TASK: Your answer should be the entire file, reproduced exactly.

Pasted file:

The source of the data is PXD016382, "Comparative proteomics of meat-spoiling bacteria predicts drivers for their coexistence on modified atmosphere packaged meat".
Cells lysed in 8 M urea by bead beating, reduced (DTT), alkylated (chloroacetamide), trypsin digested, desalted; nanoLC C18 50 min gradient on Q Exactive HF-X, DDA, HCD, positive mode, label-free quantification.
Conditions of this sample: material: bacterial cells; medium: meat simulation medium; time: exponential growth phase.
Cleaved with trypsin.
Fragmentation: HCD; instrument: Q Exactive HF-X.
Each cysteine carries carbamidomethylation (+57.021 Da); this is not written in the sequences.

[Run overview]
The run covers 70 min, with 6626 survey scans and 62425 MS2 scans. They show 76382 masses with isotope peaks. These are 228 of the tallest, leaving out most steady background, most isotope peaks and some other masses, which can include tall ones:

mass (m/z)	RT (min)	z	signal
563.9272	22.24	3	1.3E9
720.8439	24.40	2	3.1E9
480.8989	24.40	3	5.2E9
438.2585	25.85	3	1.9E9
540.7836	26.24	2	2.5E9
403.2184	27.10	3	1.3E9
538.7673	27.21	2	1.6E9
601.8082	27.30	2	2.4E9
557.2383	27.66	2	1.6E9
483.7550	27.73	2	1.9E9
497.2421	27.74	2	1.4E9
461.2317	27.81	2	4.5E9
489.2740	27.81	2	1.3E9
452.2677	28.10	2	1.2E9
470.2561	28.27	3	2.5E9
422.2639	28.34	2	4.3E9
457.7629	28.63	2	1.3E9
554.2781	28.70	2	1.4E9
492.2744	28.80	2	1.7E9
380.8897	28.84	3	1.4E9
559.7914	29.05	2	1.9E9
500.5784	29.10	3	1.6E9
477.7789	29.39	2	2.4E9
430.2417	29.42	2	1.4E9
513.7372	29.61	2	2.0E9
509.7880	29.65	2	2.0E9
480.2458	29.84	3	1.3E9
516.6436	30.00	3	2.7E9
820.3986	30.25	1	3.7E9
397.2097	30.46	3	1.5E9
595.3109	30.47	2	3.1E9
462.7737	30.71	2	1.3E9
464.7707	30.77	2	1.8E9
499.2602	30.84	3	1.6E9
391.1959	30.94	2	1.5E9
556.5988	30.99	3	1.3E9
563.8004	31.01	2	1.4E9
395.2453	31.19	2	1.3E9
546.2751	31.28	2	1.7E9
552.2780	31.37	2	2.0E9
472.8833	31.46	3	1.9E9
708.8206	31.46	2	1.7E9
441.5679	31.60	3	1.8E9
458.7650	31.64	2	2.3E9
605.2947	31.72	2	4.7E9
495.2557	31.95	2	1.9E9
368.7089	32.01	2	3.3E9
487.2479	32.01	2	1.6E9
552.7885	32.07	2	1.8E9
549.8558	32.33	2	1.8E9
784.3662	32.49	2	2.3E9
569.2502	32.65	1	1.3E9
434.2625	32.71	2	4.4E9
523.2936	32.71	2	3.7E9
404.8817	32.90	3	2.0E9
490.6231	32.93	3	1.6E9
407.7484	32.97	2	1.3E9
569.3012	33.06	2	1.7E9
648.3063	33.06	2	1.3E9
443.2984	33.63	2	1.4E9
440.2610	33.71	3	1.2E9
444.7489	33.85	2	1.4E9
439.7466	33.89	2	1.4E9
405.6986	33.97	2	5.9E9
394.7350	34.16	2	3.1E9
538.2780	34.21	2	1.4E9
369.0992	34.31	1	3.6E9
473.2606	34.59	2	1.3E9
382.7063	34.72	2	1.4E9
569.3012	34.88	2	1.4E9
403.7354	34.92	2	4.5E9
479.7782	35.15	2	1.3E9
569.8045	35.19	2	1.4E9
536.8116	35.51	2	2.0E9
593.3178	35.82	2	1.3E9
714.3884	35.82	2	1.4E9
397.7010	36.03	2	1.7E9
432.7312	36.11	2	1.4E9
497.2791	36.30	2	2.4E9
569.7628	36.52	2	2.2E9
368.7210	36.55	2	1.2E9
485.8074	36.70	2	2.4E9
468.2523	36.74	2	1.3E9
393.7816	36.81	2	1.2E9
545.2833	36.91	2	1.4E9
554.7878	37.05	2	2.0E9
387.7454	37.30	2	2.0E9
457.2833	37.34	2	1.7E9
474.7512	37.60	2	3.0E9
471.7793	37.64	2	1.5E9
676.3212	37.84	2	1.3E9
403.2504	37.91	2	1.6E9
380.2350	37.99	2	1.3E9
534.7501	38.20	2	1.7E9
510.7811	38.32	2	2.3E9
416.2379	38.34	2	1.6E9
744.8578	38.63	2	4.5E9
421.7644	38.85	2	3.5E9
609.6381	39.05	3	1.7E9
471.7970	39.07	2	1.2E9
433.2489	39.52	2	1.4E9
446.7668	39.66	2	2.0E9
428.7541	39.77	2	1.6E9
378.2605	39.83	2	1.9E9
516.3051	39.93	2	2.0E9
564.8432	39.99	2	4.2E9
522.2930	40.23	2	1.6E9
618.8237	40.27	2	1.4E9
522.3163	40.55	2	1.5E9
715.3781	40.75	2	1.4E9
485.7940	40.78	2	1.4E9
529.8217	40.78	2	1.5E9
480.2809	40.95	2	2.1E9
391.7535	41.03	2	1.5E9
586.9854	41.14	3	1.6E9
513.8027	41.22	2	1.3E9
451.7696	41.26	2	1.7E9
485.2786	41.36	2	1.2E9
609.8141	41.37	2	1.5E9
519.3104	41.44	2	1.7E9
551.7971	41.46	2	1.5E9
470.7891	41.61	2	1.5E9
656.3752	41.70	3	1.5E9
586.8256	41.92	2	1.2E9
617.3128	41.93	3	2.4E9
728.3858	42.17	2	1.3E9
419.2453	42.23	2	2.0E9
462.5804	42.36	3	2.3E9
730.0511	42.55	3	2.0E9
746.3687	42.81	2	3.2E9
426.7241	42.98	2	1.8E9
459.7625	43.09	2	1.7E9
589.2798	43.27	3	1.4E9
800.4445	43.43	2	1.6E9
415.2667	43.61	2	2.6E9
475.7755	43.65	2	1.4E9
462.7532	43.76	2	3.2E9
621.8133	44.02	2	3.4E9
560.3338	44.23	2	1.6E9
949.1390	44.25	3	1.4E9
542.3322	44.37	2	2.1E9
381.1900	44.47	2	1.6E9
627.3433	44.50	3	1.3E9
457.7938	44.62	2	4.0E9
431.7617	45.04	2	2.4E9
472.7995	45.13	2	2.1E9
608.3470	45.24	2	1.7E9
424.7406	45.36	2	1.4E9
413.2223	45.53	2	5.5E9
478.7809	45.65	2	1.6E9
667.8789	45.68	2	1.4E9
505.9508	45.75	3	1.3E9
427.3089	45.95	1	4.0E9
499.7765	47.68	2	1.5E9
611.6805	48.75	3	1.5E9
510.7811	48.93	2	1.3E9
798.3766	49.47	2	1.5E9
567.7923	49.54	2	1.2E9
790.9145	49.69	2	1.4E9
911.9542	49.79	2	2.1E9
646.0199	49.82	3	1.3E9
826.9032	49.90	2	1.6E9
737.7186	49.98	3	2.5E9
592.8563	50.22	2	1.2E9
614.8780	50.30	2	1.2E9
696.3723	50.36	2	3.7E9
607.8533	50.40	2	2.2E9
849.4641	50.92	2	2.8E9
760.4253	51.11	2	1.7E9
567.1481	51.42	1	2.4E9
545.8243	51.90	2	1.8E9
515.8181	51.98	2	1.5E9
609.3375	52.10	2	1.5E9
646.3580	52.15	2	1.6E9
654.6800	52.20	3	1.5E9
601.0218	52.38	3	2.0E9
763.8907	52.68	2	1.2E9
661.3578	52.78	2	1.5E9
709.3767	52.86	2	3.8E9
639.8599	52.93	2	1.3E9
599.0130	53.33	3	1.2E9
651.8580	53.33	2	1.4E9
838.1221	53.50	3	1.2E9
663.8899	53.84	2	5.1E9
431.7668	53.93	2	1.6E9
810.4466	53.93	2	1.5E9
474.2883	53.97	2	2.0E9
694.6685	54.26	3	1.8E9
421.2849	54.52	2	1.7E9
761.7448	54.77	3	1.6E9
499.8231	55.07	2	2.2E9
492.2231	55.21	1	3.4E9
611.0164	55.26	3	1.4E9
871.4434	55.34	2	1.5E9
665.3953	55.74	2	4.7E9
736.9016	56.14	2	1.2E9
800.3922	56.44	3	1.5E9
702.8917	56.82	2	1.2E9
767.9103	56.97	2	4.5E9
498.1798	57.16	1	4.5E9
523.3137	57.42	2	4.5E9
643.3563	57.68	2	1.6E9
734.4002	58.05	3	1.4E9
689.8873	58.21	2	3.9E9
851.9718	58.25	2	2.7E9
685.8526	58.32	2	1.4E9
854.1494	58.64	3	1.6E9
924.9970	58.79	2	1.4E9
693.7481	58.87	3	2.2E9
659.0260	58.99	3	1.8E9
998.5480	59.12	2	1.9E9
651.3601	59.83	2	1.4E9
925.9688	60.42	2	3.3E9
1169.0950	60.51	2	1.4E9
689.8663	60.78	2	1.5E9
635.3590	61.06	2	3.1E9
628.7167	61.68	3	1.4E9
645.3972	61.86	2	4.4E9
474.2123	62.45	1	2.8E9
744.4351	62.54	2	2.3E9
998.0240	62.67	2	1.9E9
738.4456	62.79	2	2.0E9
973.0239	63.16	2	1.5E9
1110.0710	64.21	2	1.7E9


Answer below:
The source of the data is PXD016382, "Comparative proteomics of meat-spoiling bacteria predicts drivers for their coexistence on modified atmosphere packaged meat".
Cells lysed in 8 M urea by bead beating, reduced (DTT), alkylated (chloroacetamide), trypsin digested, desalted; nanoLC C18 50 min gradient on Q Exactive HF-X, DDA, HCD, positive mode, label-free quantification.
Conditions of this sample: material: bacterial cells; medium: meat simulation medium; time: exponential growth phase.
Cleaved with trypsin.
Fragmentation: HCD; instrument: Q Exactive HF-X.
Each cysteine carries carbamidomethylation (+57.021 Da); this is not written in the sequences.

[Run overview]
The run covers 70 min, with 6626 survey scans and 62425 MS2 scans. They show 76382 masses with isotope peaks. These are 228 of the tallest, leaving out most steady background, most isotope peaks and some other masses, which can include tall ones:

mass (m/z)	RT (min)	z	signal
563.9272	22.24	3	1.3E9
720.8439	24.40	2	3.1E9
480.8989	24.40	3	5.2E9
438.2585	25.85	3	1.9E9
540.7836	26.24	2	2.5E9
403.2184	27.10	3	1.3E9
538.7673	27.21	2	1.6E9
601.8082	27.30	2	2.4E9
557.2383	27.66	2	1.6E9
483.7550	27.73	2	1.9E9
497.2421	27.74	2	1.4E9
461.2317	27.81	2	4.5E9
489.2740	27.81	2	1.3E9
452.2677	28.10	2	1.2E9
470.2561	28.27	3	2.5E9
422.2639	28.34	2	4.3E9
457.7629	28.63	2	1.3E9
554.2781	28.70	2	1.4E9
492.2744	28.80	2	1.7E9
380.8897	28.84	3	1.4E9
559.7914	29.05	2	1.9E9
500.5784	29.10	3	1.6E9
477.7789	29.39	2	2.4E9
430.2417	29.42	2	1.4E9
513.7372	29.61	2	2.0E9
509.7880	29.65	2	2.0E9
480.2458	29.84	3	1.3E9
516.6436	30.00	3	2.7E9
820.3986	30.25	1	3.7E9
397.2097	30.46	3	1.5E9
595.3109	30.47	2	3.1E9
462.7737	30.71	2	1.3E9
464.7707	30.77	2	1.8E9
499.2602	30.84	3	1.6E9
391.1959	30.94	2	1.5E9
556.5988	30.99	3	1.3E9
563.8004	31.01	2	1.4E9
395.2453	31.19	2	1.3E9
546.2751	31.28	2	1.7E9
552.2780	31.37	2	2.0E9
472.8833	31.46	3	1.9E9
708.8206	31.46	2	1.7E9
441.5679	31.60	3	1.8E9
458.7650	31.64	2	2.3E9
605.2947	31.72	2	4.7E9
495.2557	31.95	2	1.9E9
368.7089	32.01	2	3.3E9
487.2479	32.01	2	1.6E9
552.7885	32.07	2	1.8E9
549.8558	32.33	2	1.8E9
784.3662	32.49	2	2.3E9
569.2502	32.65	1	1.3E9
434.2625	32.71	2	4.4E9
523.2936	32.71	2	3.7E9
404.8817	32.90	3	2.0E9
490.6231	32.93	3	1.6E9
407.7484	32.97	2	1.3E9
569.3012	33.06	2	1.7E9
648.3063	33.06	2	1.3E9
443.2984	33.63	2	1.4E9
440.2610	33.71	3	1.2E9
444.7489	33.85	2	1.4E9
439.7466	33.89	2	1.4E9
405.6986	33.97	2	5.9E9
394.7350	34.16	2	3.1E9
538.2780	34.21	2	1.4E9
369.0992	34.31	1	3.6E9
473.2606	34.59	2	1.3E9
382.7063	34.72	2	1.4E9
569.3012	34.88	2	1.4E9
403.7354	34.92	2	4.5E9
479.7782	35.15	2	1.3E9
569.8045	35.19	2	1.4E9
536.8116	35.51	2	2.0E9
593.3178	35.82	2	1.3E9
714.3884	35.82	2	1.4E9
397.7010	36.03	2	1.7E9
432.7312	36.11	2	1.4E9
497.2791	36.30	2	2.4E9
569.7628	36.52	2	2.2E9
368.7210	36.55	2	1.2E9
485.8074	36.70	2	2.4E9
468.2523	36.74	2	1.3E9
393.7816	36.81	2	1.2E9
545.2833	36.91	2	1.4E9
554.7878	37.05	2	2.0E9
387.7454	37.30	2	2.0E9
457.2833	37.34	2	1.7E9
474.7512	37.60	2	3.0E9
471.7793	37.64	2	1.5E9
676.3212	37.84	2	1.3E9
403.2504	37.91	2	1.6E9
380.2350	37.99	2	1.3E9
534.7501	38.20	2	1.7E9
510.7811	38.32	2	2.3E9
416.2379	38.34	2	1.6E9
744.8578	38.63	2	4.5E9
421.7644	38.85	2	3.5E9
609.6381	39.05	3	1.7E9
471.7970	39.07	2	1.2E9
433.2489	39.52	2	1.4E9
446.7668	39.66	2	2.0E9
428.7541	39.77	2	1.6E9
378.2605	39.83	2	1.9E9
516.3051	39.93	2	2.0E9
564.8432	39.99	2	4.2E9
522.2930	40.23	2	1.6E9
618.8237	40.27	2	1.4E9
522.3163	40.55	2	1.5E9
715.3781	40.75	2	1.4E9
485.7940	40.78	2	1.4E9
529.8217	40.78	2	1.5E9
480.2809	40.95	2	2.1E9
391.7535	41.03	2	1.5E9
586.9854	41.14	3	1.6E9
513.8027	41.22	2	1.3E9
451.7696	41.26	2	1.7E9
485.2786	41.36	2	1.2E9
609.8141	41.37	2	1.5E9
519.3104	41.44	2	1.7E9
551.7971	41.46	2	1.5E9
470.7891	41.61	2	1.5E9
656.3752	41.70	3	1.5E9
586.8256	41.92	2	1.2E9
617.3128	41.93	3	2.4E9
728.3858	42.17	2	1.3E9
419.2453	42.23	2	2.0E9
462.5804	42.36	3	2.3E9
730.0511	42.55	3	2.0E9
746.3687	42.81	2	3.2E9
426.7241	42.98	2	1.8E9
459.7625	43.09	2	1.7E9
589.2798	43.27	3	1.4E9
800.4445	43.43	2	1.6E9
415.2667	43.61	2	2.6E9
475.7755	43.65	2	1.4E9
462.7532	43.76	2	3.2E9
621.8133	44.02	2	3.4E9
560.3338	44.23	2	1.6E9
949.1390	44.25	3	1.4E9
542.3322	44.37	2	2.1E9
381.1900	44.47	2	1.6E9
627.3433	44.50	3	1.3E9
457.7938	44.62	2	4.0E9
431.7617	45.04	2	2.4E9
472.7995	45.13	2	2.1E9
608.3470	45.24	2	1.7E9
424.7406	45.36	2	1.4E9
413.2223	45.53	2	5.5E9
478.7809	45.65	2	1.6E9
667.8789	45.68	2	1.4E9
505.9508	45.75	3	1.3E9
427.3089	45.95	1	4.0E9
499.7765	47.68	2	1.5E9
611.6805	48.75	3	1.5E9
510.7811	48.93	2	1.3E9
798.3766	49.47	2	1.5E9
567.7923	49.54	2	1.2E9
790.9145	49.69	2	1.4E9
911.9542	49.79	2	2.1E9
646.0199	49.82	3	1.3E9
826.9032	49.90	2	1.6E9
737.7186	49.98	3	2.5E9
592.8563	50.22	2	1.2E9
614.8780	50.30	2	1.2E9
696.3723	50.36	2	3.7E9
607.8533	50.40	2	2.2E9
849.4641	50.92	2	2.8E9
760.4253	51.11	2	1.7E9
567.1481	51.42	1	2.4E9
545.8243	51.90	2	1.8E9
515.8181	51.98	2	1.5E9
609.3375	52.10	2	1.5E9
646.3580	52.15	2	1.6E9
654.6800	52.20	3	1.5E9
601.0218	52.38	3	2.0E9
763.8907	52.68	2	1.2E9
661.3578	52.78	2	1.5E9
709.3767	52.86	2	3.8E9
639.8599	52.93	2	1.3E9
599.0130	53.33	3	1.2E9
651.8580	53.33	2	1.4E9
838.1221	53.50	3	1.2E9
663.8899	53.84	2	5.1E9
431.7668	53.93	2	1.6E9
810.4466	53.93	2	1.5E9
474.2883	53.97	2	2.0E9
694.6685	54.26	3	1.8E9
421.2849	54.52	2	1.7E9
761.7448	54.77	3	1.6E9
499.8231	55.07	2	2.2E9
492.2231	55.21	1	3.4E9
611.0164	55.26	3	1.4E9
871.4434	55.34	2	1.5E9
665.3953	55.74	2	4.7E9
736.9016	56.14	2	1.2E9
800.3922	56.44	3	1.5E9
702.8917	56.82	2	1.2E9
767.9103	56.97	2	4.5E9
498.1798	57.16	1	4.5E9
523.3137	57.42	2	4.5E9
643.3563	57.68	2	1.6E9
734.4002	58.05	3	1.4E9
689.8873	58.21	2	3.9E9
851.9718	58.25	2	2.7E9
685.8526	58.32	2	1.4E9
854.1494	58.64	3	1.6E9
924.9970	58.79	2	1.4E9
693.7481	58.87	3	2.2E9
659.0260	58.99	3	1.8E9
998.5480	59.12	2	1.9E9
651.3601	59.83	2	1.4E9
925.9688	60.42	2	3.3E9
1169.0950	60.51	2	1.4E9
689.8663	60.78	2	1.5E9
635.3590	61.06	2	3.1E9
628.7167	61.68	3	1.4E9
645.3972	61.86	2	4.4E9
474.2123	62.45	1	2.8E9
744.4351	62.54	2	2.3E9
998.0240	62.67	2	1.9E9
738.4456	62.79	2	2.0E9
973.0239	63.16	2	1.5E9
1110.0710	64.21	2	1.7E9